When and Why You Should Hire an Expert

by Barbara Shea on Aug 17, 2017 4:30:08 PM

Every company in the turbomachinery industry needs robust technical expertise to survive in this very mature business. Whether you make a rotating component or use one in a product, your in-house engineers have to consider many factors when designing a product. They must find the appropriate balance between the competing factors of higher efficiency, lower cost, ease of manufacturability and increased performance. Doing this task well requires insight across many disciplines. It also requires a deep understanding of the impact the various trade-offs made on the product and your bottom line.

The Best CFD Averaging Methods for Distortion

by Mark R. Anderson on Aug 9, 2017 3:24:38 PM

Three-dimensional flow fields typically have some degree of distortion in the flow properties and flow profiles across a given cross section. These distortions can be quite significant in regions that include the exit plane of the impeller. Because most designers are interested in averaged values of performance, the question often arises as to what averaging technique is the best to use.

One of the most important design choices facing a chiller compressor designer is whether to utilize open or shrouded impellers. The impacts of this verdict are wide ranging, which arguably makes this most basic selection the most critical one.

Important Considerations When Designing a Volute

by Jamin Bitter on Jul 26, 2017 1:56:37 PM

When designing a new compressor or pump, most of the focus is put on the impeller and diffuser because they are the elements that are responsible for the work input and its conversion from kinetic energy into static pressure. However, they are not the only elements in a typical turbomachine stage. The volute can also play a significant, and sometimes dominant, role in stage performance. This blog will explore important factors in volute design.

Design Tradeoffs and Compromises in Integrally Geared Turbomachinery

by Andrew Provo on Jul 21, 2017 10:14:08 AM

When designing turbomachines, the quality of the final product can often be improved by implementing a holistic approach to the engineering process. As with many complex mechanical systems there are a significant number of competing requirements that impact the overall success of the system. By fully understanding the nature of these compromises, and how the various subsystems interact, the design will be improved. This interplay is particularly noticeable in the design of integrally geared (IG) turbomachinery.

Why You Now Need to Learn More about Turbomachinery

by Dr. Nicholas C. Baines on Jul 21, 2017 9:15:46 AM

Once when asked about his priorities, British Prime Minister Tony Blair replied, “Education, education, education.” We can be sure he was not thinking specifically about courses in mechanical engineering, but his proclamation does highlight the fact that nobody in or out of public life can neglect the need for more or better knowledge.

Turbomachinery Textbooks Focused on Engineering Design

by Barbara Shea on Jul 14, 2017 9:42:54 AM

The vast majority of turbomachinery textbooks emphasize analysis when the heart of engineering is based in design. Concepts NREC is uniquely qualified to share the nature and process of engineering design. When Concepts NREC decided to write and publish a range of turbomachinery textbooks, the objective was to emphasize engineering design rather than analysis.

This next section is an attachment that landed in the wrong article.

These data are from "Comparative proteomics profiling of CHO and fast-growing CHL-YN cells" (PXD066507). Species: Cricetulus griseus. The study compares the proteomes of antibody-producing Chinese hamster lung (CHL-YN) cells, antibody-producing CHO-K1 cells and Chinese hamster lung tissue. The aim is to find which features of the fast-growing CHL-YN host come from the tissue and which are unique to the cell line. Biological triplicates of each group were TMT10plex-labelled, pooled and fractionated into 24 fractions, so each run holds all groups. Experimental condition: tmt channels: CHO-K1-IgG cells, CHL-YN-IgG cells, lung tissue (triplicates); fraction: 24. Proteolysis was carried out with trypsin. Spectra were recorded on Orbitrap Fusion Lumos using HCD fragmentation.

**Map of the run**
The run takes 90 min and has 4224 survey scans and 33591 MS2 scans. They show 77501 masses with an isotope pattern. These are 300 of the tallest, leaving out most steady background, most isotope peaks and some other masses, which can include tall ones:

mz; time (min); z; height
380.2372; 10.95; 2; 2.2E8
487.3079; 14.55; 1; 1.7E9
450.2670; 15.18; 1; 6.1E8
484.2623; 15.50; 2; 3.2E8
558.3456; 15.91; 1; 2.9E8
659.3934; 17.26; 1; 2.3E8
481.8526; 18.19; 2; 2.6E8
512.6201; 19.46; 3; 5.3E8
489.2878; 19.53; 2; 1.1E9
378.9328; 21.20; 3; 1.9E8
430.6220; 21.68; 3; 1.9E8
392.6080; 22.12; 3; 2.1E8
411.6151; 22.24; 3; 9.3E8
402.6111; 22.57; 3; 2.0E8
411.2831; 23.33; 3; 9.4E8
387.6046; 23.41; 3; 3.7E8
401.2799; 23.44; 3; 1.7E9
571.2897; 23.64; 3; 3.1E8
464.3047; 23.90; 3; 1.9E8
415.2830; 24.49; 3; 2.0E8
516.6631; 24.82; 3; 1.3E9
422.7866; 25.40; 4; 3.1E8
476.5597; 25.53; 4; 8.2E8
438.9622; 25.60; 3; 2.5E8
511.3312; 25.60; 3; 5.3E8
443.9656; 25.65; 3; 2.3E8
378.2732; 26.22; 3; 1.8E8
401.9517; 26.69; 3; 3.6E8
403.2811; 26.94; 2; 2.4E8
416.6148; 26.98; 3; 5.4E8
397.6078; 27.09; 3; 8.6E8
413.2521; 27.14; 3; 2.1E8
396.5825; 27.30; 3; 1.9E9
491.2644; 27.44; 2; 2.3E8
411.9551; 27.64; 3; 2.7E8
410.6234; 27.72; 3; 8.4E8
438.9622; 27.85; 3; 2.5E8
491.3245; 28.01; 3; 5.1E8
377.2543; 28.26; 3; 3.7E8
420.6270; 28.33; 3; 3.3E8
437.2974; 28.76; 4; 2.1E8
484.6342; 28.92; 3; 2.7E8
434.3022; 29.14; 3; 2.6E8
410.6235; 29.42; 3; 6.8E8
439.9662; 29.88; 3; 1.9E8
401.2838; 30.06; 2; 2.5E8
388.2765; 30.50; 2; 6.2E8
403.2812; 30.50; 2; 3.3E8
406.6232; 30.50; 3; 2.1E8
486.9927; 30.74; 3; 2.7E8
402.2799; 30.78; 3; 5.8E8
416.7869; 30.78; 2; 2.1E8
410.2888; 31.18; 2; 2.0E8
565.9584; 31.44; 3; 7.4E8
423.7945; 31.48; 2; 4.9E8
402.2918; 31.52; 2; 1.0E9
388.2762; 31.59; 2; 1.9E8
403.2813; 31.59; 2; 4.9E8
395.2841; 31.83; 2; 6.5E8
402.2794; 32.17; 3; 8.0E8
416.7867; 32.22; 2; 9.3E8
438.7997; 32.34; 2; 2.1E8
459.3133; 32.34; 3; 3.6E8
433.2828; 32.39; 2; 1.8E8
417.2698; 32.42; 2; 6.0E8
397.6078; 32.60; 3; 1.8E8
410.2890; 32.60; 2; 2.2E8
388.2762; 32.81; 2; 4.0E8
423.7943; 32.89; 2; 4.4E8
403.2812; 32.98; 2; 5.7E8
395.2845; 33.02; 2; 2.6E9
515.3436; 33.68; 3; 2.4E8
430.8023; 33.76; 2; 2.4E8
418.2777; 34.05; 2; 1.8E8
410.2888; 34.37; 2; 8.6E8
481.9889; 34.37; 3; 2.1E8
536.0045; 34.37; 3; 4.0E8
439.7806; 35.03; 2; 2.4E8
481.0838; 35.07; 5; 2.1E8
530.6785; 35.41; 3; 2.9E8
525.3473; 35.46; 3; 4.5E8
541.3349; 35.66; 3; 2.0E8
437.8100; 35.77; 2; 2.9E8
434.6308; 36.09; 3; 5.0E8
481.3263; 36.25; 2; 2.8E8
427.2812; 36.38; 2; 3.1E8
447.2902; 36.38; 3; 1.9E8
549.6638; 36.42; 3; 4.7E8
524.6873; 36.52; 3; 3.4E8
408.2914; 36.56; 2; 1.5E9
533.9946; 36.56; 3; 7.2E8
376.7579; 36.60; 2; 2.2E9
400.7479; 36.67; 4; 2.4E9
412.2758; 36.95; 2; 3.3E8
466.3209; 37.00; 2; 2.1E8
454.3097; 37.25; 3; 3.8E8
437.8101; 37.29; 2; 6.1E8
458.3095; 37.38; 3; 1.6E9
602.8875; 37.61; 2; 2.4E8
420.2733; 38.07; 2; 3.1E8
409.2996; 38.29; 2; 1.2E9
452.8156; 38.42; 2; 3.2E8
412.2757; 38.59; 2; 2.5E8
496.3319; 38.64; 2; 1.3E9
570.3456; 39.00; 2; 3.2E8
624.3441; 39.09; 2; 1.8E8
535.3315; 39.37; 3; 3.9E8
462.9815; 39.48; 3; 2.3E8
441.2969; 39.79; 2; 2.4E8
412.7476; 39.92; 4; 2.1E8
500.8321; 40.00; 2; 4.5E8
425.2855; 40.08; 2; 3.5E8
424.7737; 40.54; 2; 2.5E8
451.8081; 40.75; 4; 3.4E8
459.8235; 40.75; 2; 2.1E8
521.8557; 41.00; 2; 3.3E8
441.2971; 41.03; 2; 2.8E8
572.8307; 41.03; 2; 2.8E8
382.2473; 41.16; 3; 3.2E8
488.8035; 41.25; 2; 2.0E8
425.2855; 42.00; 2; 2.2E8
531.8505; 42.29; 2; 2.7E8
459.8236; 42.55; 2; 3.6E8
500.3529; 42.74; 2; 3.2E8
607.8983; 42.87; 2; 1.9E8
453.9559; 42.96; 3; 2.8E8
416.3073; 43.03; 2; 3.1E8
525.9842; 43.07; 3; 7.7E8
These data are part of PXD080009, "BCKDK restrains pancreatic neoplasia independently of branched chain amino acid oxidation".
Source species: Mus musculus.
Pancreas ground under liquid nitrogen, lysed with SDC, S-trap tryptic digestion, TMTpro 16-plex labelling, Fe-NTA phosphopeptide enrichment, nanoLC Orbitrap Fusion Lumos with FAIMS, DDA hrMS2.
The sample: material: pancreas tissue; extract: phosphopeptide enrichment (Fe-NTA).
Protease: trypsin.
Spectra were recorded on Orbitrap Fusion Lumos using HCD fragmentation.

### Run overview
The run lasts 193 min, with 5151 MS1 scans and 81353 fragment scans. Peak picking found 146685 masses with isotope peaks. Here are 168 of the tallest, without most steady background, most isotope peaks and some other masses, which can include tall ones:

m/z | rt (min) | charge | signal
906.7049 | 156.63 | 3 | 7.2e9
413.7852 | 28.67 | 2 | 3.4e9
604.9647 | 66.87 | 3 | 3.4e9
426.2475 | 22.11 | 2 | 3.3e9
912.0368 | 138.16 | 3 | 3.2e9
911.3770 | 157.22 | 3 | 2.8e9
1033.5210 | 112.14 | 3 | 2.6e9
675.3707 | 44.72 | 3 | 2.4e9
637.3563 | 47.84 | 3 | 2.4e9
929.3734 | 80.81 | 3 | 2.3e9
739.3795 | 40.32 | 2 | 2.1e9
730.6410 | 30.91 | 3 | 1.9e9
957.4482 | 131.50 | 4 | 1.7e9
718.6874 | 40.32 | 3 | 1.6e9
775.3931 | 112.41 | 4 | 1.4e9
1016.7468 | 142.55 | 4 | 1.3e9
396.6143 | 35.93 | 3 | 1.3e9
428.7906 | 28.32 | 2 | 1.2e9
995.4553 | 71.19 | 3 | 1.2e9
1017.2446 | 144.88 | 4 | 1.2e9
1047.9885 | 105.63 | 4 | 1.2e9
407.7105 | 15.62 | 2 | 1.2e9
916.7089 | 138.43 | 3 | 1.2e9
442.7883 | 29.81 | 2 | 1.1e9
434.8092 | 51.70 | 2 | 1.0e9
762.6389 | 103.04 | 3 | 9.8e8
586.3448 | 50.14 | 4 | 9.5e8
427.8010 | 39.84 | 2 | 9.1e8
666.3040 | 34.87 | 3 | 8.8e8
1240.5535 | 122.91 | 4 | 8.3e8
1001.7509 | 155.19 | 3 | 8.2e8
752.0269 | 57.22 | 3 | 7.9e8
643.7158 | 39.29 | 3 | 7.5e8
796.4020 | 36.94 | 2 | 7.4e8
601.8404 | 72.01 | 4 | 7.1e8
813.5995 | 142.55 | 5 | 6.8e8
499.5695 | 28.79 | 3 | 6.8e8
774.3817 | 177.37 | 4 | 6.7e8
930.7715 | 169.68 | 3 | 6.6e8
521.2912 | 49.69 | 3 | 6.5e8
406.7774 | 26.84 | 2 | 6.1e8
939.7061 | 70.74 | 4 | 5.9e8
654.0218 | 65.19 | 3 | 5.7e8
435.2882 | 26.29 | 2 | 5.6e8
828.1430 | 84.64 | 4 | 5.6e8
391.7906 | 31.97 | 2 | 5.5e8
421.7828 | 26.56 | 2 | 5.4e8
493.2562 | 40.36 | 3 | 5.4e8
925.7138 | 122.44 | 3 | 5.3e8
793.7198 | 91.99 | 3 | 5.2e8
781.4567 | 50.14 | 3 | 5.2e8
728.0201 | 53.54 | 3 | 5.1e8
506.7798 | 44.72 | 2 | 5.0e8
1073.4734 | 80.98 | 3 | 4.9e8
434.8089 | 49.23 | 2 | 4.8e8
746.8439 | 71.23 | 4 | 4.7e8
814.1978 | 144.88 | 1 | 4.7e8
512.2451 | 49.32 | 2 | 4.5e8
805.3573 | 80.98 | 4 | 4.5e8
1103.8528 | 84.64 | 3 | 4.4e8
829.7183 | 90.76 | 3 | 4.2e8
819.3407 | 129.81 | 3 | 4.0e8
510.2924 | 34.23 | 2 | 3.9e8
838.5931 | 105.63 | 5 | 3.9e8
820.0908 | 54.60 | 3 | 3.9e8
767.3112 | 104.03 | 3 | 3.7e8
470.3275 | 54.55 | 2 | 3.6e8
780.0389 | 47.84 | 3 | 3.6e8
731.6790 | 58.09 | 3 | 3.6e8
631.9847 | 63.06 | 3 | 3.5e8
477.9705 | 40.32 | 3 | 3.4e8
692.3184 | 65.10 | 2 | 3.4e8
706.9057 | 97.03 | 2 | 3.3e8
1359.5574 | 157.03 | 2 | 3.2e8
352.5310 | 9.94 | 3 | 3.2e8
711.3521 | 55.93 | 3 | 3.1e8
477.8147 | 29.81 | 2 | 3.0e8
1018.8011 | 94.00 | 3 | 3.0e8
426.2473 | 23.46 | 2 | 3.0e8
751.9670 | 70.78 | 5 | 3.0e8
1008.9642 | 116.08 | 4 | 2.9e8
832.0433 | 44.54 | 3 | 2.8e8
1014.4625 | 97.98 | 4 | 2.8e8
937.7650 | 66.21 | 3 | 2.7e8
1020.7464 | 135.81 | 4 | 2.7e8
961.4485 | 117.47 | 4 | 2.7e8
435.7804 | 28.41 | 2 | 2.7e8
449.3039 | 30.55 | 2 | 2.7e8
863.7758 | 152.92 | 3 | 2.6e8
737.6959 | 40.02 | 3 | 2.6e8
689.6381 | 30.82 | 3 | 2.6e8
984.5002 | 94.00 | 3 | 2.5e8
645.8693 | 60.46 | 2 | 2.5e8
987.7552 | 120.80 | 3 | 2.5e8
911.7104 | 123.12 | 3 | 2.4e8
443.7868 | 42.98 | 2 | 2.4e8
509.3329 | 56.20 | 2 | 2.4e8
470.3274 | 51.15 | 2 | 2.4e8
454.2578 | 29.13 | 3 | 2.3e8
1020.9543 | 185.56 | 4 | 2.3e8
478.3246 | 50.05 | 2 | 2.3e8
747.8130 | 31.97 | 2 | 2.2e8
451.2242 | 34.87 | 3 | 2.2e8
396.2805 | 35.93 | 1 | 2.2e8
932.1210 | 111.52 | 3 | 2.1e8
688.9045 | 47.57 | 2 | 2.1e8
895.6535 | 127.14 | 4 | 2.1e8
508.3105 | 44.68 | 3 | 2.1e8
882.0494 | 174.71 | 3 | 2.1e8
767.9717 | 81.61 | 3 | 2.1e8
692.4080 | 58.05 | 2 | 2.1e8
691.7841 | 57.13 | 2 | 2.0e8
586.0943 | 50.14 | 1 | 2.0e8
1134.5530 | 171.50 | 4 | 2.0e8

How to Design a Pump for Reduced NPSH

by Kerry Oliphant on Jun 20, 2017 4:39:30 PM

Cavitation occurs in a pump when the bulk liquid pressure starts to approach the vapor pressure of the liquid, and cavities of vapor form as seen in Figure 1.  This figure shows the inlet of a cavitating pump tested in Concepts NREC’s water flow loop.  These cavities can degrade the head rise and efficiency of the pump, create instabilities, and cause significant damage to the pump impeller and other components.  To avoid these effects, a pump must operate with an inlet head that is at least as high as the required net positive suction head (NSPH) that the pump was designed to achieve.  The NPSH is the difference in the inlet head and the liquid vapor head (or vapor pressure converted to liquid head).  Many pumping systems would benefit from the ability to operate at lower NPSH and so reducing the required NPSH of a pump is often of great concern to pump designers.

Turbomachinery is the Key for Sustainable Development

by Thiago Ebel on Jun 15, 2017 4:28:44 PM

While common sense might lead one to conclude otherwise, increasing energy consumption worldwide is a good thing. Higher per capita energy consumption is associated with a higher quality of life: electricity for home appliances, transportation, affordable heating, lighting and so on. On the other hand, there is and should be enormous concern about the type of energy being used to fuel this increased consumption stemming from issues such as environmental impact, national security, etc.  

The chiller industry is under tremendous pressure to convert to new, more environmentally friendly refrigerants.  This change is driven by new global regulations including, the Montreal Protocol and European Union (EU) F-gas regulation. Many chiller OEMs are already announcing new lines of chillers redesigned to use this latest generation of refrigerants. OEMs that have not have started their redesign efforts have a lot of work to do.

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